I was probably more excited than most when DICE initially announced that Battlefield V was getting a cooperative multiplayer mode. I spent hours playing Bad Company 2’s Onslaught mode with friends back in the 360’s glory days, and capturing objectives in that mode was almost as satisfying as arming MCOM stations in Rush. Seeing waves of enemies rushing from the village on Isla Inocentes with half your squad firing down at them from a chopper and the other half hunkered down with LMGs was unlike any horde mode I’d played before, and no other co-op shooter experience has ever really topped that in my mind.
So you could see why I had high hopes for Battlefield V’s Combined Arms. Unfortunately, three months after the game’s initial launch, Combined Arms has finally arrived, and what we’ve gotten is nothing like Onslaught. That doesn’t mean it can’t be fun, but it just isn’t the fully featured, epic co-op experience I was expecting.
Combined Arms consists of eight standalone missions set across four of Battlefield V’s mulitplayer maps. Each of these missions tasks you with completing a primary objective—varying between either killing three VIP targets, killing 20 lower-level enemies, or blowing up some artillery cannons—then moving to an extraction zone and holding that for three minutes while infinitely spawning enemy infantry and vehicles swarm you. And that’s it. You can play with up to three friends in a squad, but you can’t matchmake, so if no one’s around, you’ll end up playing a cooperative multiplayer mode alone, which kind of defeats the purpose.
I know that Onslaught wasn’t overly complicated. It was basically a multistage king of the hill mode where your squad had to sequentially capture points and hold them against swarms of AI. But it at least felt like the developer wanted to put some effort into making the experience grand on the same scale as Bad Company 2’s regular multiplayer.
One of the main problems with Combined Arms is that the missions themselves lack any sort of interesting structure. There’s just one objective per mission, then three minutes of horde mode, and then it’s over. You can complete most of these missions in less than 10 minutes. DICE could have built Combined Arms as a multistage, multimode undertaking where players started by parachuting onto the map, capturing a base, fighting off bad guys, getting a jeep, moving up the map, blowing up artillery, stealing a tank and some classified Nazi documents, then attacking an enemy stronghold and escaping before reinforcements came. Instead, each Combined Arms mission ends almost as soon as it begins—and as unceremoniously, too.
There’s no real pomp and circumstance in Combined Arms. You’re loaded into a map with a few lines of dialogue that explain why you’re there, and that’s it. The last Battlefield title to include co-op was Battlefield 3, and even though those missions were a buggy mess, DICE at least tried to inject some sense of cinema and spectacle into them. Those missions were about as simple as Combined Arms’ missions, but exciting, cinematic stuff actually happened in them.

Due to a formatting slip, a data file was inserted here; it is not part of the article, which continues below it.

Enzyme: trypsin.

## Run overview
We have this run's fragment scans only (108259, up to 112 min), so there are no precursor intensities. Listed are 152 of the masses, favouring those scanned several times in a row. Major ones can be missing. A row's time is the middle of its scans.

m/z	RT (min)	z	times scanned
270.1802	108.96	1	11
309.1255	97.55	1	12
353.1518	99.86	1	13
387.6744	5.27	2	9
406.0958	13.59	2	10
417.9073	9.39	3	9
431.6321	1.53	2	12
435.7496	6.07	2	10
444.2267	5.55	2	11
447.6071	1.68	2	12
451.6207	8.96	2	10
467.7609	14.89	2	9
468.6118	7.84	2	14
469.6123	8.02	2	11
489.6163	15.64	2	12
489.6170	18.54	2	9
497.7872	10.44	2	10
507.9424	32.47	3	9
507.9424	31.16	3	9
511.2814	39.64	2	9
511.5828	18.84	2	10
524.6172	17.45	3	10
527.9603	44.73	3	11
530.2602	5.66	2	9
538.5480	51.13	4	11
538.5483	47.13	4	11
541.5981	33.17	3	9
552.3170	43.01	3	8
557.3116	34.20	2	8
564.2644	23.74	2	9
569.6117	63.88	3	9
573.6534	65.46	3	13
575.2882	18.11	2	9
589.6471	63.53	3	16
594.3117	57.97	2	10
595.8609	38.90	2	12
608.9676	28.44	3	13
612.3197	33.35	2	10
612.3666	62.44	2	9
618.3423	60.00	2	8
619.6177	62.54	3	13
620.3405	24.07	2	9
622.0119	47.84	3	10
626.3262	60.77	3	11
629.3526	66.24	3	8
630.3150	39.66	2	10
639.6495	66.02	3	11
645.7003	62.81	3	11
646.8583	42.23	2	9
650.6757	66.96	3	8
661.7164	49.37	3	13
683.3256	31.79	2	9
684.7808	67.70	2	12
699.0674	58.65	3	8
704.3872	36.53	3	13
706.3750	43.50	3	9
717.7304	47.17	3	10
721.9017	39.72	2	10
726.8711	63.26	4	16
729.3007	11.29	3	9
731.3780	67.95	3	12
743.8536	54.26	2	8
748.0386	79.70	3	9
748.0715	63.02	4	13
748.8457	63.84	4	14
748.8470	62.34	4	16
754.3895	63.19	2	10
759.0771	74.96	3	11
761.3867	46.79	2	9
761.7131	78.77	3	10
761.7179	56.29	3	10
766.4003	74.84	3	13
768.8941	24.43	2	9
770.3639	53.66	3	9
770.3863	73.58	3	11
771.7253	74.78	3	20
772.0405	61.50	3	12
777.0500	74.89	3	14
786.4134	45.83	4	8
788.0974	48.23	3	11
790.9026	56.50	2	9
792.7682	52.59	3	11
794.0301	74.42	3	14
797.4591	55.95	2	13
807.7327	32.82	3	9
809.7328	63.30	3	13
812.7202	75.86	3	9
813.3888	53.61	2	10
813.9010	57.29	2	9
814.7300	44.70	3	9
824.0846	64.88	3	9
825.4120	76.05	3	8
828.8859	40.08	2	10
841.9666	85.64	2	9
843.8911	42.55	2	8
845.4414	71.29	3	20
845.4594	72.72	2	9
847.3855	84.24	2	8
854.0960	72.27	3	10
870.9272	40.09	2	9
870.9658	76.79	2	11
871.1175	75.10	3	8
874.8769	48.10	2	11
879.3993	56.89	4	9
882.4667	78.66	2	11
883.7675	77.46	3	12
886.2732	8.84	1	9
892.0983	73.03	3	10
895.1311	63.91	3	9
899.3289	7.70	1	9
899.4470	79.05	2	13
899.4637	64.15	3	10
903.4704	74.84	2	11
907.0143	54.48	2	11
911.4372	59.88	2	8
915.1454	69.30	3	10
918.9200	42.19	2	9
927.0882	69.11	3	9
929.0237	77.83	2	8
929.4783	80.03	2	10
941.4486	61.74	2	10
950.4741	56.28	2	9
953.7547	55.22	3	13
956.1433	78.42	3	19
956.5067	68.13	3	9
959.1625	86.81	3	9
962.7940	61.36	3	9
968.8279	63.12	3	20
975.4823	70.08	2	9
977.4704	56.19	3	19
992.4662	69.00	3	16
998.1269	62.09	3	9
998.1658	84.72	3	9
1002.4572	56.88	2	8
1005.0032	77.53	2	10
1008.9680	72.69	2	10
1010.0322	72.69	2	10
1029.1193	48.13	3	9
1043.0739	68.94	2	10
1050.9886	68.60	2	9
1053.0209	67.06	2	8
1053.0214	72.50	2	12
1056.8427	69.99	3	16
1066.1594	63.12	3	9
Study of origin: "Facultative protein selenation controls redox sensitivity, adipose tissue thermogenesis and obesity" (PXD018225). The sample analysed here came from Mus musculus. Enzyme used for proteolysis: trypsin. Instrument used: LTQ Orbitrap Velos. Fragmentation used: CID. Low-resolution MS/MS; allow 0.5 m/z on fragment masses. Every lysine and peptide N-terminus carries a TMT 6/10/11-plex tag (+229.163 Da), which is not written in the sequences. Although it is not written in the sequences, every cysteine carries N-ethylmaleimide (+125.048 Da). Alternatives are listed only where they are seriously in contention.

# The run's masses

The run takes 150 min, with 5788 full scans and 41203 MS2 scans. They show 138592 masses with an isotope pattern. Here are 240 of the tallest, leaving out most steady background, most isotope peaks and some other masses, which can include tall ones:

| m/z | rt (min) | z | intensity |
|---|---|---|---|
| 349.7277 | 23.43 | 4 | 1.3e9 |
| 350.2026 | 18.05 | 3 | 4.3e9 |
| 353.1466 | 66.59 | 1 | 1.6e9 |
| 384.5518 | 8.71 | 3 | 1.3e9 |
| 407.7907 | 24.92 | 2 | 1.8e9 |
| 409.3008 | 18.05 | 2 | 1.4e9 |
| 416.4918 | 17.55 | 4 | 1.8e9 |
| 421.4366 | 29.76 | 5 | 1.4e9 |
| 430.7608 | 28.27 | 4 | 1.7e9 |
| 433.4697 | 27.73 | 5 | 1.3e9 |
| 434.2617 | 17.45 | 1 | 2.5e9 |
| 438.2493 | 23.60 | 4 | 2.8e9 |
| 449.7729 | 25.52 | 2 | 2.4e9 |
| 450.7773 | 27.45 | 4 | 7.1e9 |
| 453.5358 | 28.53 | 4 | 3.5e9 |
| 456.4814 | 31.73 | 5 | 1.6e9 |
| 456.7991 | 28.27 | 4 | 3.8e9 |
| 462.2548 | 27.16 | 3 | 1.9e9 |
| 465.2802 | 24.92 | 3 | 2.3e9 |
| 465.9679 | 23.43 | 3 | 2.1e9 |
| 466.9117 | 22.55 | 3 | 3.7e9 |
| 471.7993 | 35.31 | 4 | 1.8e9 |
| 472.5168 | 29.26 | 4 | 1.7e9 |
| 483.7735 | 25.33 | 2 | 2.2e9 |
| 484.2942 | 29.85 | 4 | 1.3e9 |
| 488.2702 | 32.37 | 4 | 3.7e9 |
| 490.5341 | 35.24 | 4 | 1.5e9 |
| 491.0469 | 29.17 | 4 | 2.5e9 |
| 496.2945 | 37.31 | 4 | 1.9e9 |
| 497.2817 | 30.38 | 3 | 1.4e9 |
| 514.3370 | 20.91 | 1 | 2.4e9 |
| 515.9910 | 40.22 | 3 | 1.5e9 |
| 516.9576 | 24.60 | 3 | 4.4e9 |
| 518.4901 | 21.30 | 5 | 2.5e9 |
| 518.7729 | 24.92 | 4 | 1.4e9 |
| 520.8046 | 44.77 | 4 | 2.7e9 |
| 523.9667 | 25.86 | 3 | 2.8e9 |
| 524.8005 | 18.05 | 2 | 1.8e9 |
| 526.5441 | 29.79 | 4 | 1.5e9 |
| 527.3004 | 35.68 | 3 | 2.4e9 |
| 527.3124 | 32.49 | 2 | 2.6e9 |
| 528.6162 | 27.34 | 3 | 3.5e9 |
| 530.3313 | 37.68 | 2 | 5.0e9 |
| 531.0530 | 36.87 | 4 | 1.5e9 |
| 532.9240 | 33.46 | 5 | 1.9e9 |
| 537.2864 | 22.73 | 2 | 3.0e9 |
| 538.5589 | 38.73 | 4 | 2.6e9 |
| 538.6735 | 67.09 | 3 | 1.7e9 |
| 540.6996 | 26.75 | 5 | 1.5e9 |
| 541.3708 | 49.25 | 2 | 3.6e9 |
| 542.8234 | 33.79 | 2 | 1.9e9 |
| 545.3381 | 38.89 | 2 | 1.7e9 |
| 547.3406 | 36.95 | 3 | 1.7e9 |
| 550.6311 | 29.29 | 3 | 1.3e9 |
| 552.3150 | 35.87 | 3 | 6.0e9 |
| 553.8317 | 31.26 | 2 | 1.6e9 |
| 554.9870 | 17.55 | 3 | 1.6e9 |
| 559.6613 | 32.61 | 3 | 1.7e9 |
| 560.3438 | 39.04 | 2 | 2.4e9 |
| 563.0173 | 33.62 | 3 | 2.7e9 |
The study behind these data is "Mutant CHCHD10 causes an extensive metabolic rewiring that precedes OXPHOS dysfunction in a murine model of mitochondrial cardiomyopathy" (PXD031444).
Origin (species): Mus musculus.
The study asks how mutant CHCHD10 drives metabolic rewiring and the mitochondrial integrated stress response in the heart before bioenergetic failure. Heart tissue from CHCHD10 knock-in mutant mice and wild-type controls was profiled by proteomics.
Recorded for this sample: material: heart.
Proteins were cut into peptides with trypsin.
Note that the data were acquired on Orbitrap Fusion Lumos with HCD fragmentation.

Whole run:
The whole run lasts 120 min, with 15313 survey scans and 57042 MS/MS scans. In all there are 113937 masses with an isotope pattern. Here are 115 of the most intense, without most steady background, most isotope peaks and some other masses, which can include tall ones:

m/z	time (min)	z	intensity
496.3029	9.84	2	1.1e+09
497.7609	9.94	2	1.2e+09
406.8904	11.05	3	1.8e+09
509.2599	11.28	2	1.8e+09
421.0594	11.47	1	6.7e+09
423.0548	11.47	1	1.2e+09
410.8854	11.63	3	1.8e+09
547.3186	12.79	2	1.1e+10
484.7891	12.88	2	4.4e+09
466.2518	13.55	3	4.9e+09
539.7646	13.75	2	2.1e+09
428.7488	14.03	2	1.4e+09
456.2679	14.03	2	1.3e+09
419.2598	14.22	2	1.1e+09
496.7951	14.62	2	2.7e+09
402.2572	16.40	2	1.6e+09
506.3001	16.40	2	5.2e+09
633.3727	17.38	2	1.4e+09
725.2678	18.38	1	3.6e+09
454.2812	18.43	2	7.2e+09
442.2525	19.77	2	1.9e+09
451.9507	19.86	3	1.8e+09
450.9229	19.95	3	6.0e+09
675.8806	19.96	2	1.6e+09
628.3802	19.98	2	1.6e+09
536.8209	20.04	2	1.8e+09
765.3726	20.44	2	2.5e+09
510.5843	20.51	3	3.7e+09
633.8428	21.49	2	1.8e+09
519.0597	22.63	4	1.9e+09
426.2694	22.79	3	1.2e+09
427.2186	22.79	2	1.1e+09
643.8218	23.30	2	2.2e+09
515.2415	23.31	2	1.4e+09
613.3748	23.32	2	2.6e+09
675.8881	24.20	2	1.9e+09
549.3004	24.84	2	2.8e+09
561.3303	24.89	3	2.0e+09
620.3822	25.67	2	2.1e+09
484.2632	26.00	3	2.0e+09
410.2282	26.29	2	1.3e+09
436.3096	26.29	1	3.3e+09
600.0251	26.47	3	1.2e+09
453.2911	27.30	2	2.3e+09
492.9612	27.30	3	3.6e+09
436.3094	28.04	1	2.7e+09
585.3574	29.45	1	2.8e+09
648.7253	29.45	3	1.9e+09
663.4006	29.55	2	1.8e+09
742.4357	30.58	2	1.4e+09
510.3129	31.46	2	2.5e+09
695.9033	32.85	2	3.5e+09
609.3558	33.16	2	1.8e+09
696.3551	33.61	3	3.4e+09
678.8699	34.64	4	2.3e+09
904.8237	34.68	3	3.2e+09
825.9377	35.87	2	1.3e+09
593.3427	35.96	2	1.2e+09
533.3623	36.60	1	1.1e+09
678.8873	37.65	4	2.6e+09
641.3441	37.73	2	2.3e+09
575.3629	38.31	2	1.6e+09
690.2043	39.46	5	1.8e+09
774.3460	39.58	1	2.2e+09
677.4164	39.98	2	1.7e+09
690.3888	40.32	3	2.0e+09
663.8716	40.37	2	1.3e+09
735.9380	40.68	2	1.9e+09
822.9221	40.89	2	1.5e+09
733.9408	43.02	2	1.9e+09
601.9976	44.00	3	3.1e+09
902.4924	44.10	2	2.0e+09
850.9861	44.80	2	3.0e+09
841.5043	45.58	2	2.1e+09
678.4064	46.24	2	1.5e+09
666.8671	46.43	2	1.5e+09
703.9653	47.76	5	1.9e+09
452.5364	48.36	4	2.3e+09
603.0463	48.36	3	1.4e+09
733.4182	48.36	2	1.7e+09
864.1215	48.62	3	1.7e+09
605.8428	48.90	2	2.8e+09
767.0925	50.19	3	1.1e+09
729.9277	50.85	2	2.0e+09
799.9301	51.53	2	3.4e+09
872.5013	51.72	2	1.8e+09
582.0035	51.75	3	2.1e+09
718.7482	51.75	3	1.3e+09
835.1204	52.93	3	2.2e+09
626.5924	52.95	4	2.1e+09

It doesn’t help that the mode’s AI, at least on medium difficulty, is about as unrealistic as any I’ve experienced in a game in a long while. Like, even worse than Crackdown 3’s goons, which are expressly programmed to be nothing more than cannon fodder. It’s not that enemies are incredibly dumb, but their tactics lack believability even though they seem to know constantly where you are and will make a beeline to you from every location. I don’t expect enemy AI to act like my human enemies in standard multiplayer, but I at least want them to behave like soldiers with eyes and ears who have lines of sight that can be broken. Don’t bother bringing smoke grenades to the mode, because the Nazis apparently have X-ray vision that allows them to see through even the densest of visual cover.
You can still have fun with Combined Arms. Holding off swarms of enemies for three minutes with a buddy or three can be chaotic, exhilarating, and hilarious. If you want to grind weapon assignments or class XP, you can do that, too. Just don’t expect Combined Arms to be a mode you’ll want to play over and over again.
Now that we’re three months into Battlefield V’s launch, it’s becoming increasingly clear that the live service approach that DICE is taking maybe isn’t the right one for the series, at least not at the moment. In the olden days, we’d already have several new maps to play on, but nothing so substantial has arrived in Battlefield V just yet. I’m hoping that once the battle royale mode, Firestorm, launches in March and Criterion gets us over that hump, DICE will start pumping out new maps at a regular interval. But until then, Combined Arms doesn’t leave me feeling super confident in DICE’s ability to turn Battlefield V into the exciting, ever-evolving game that it promised back when it first announced the game.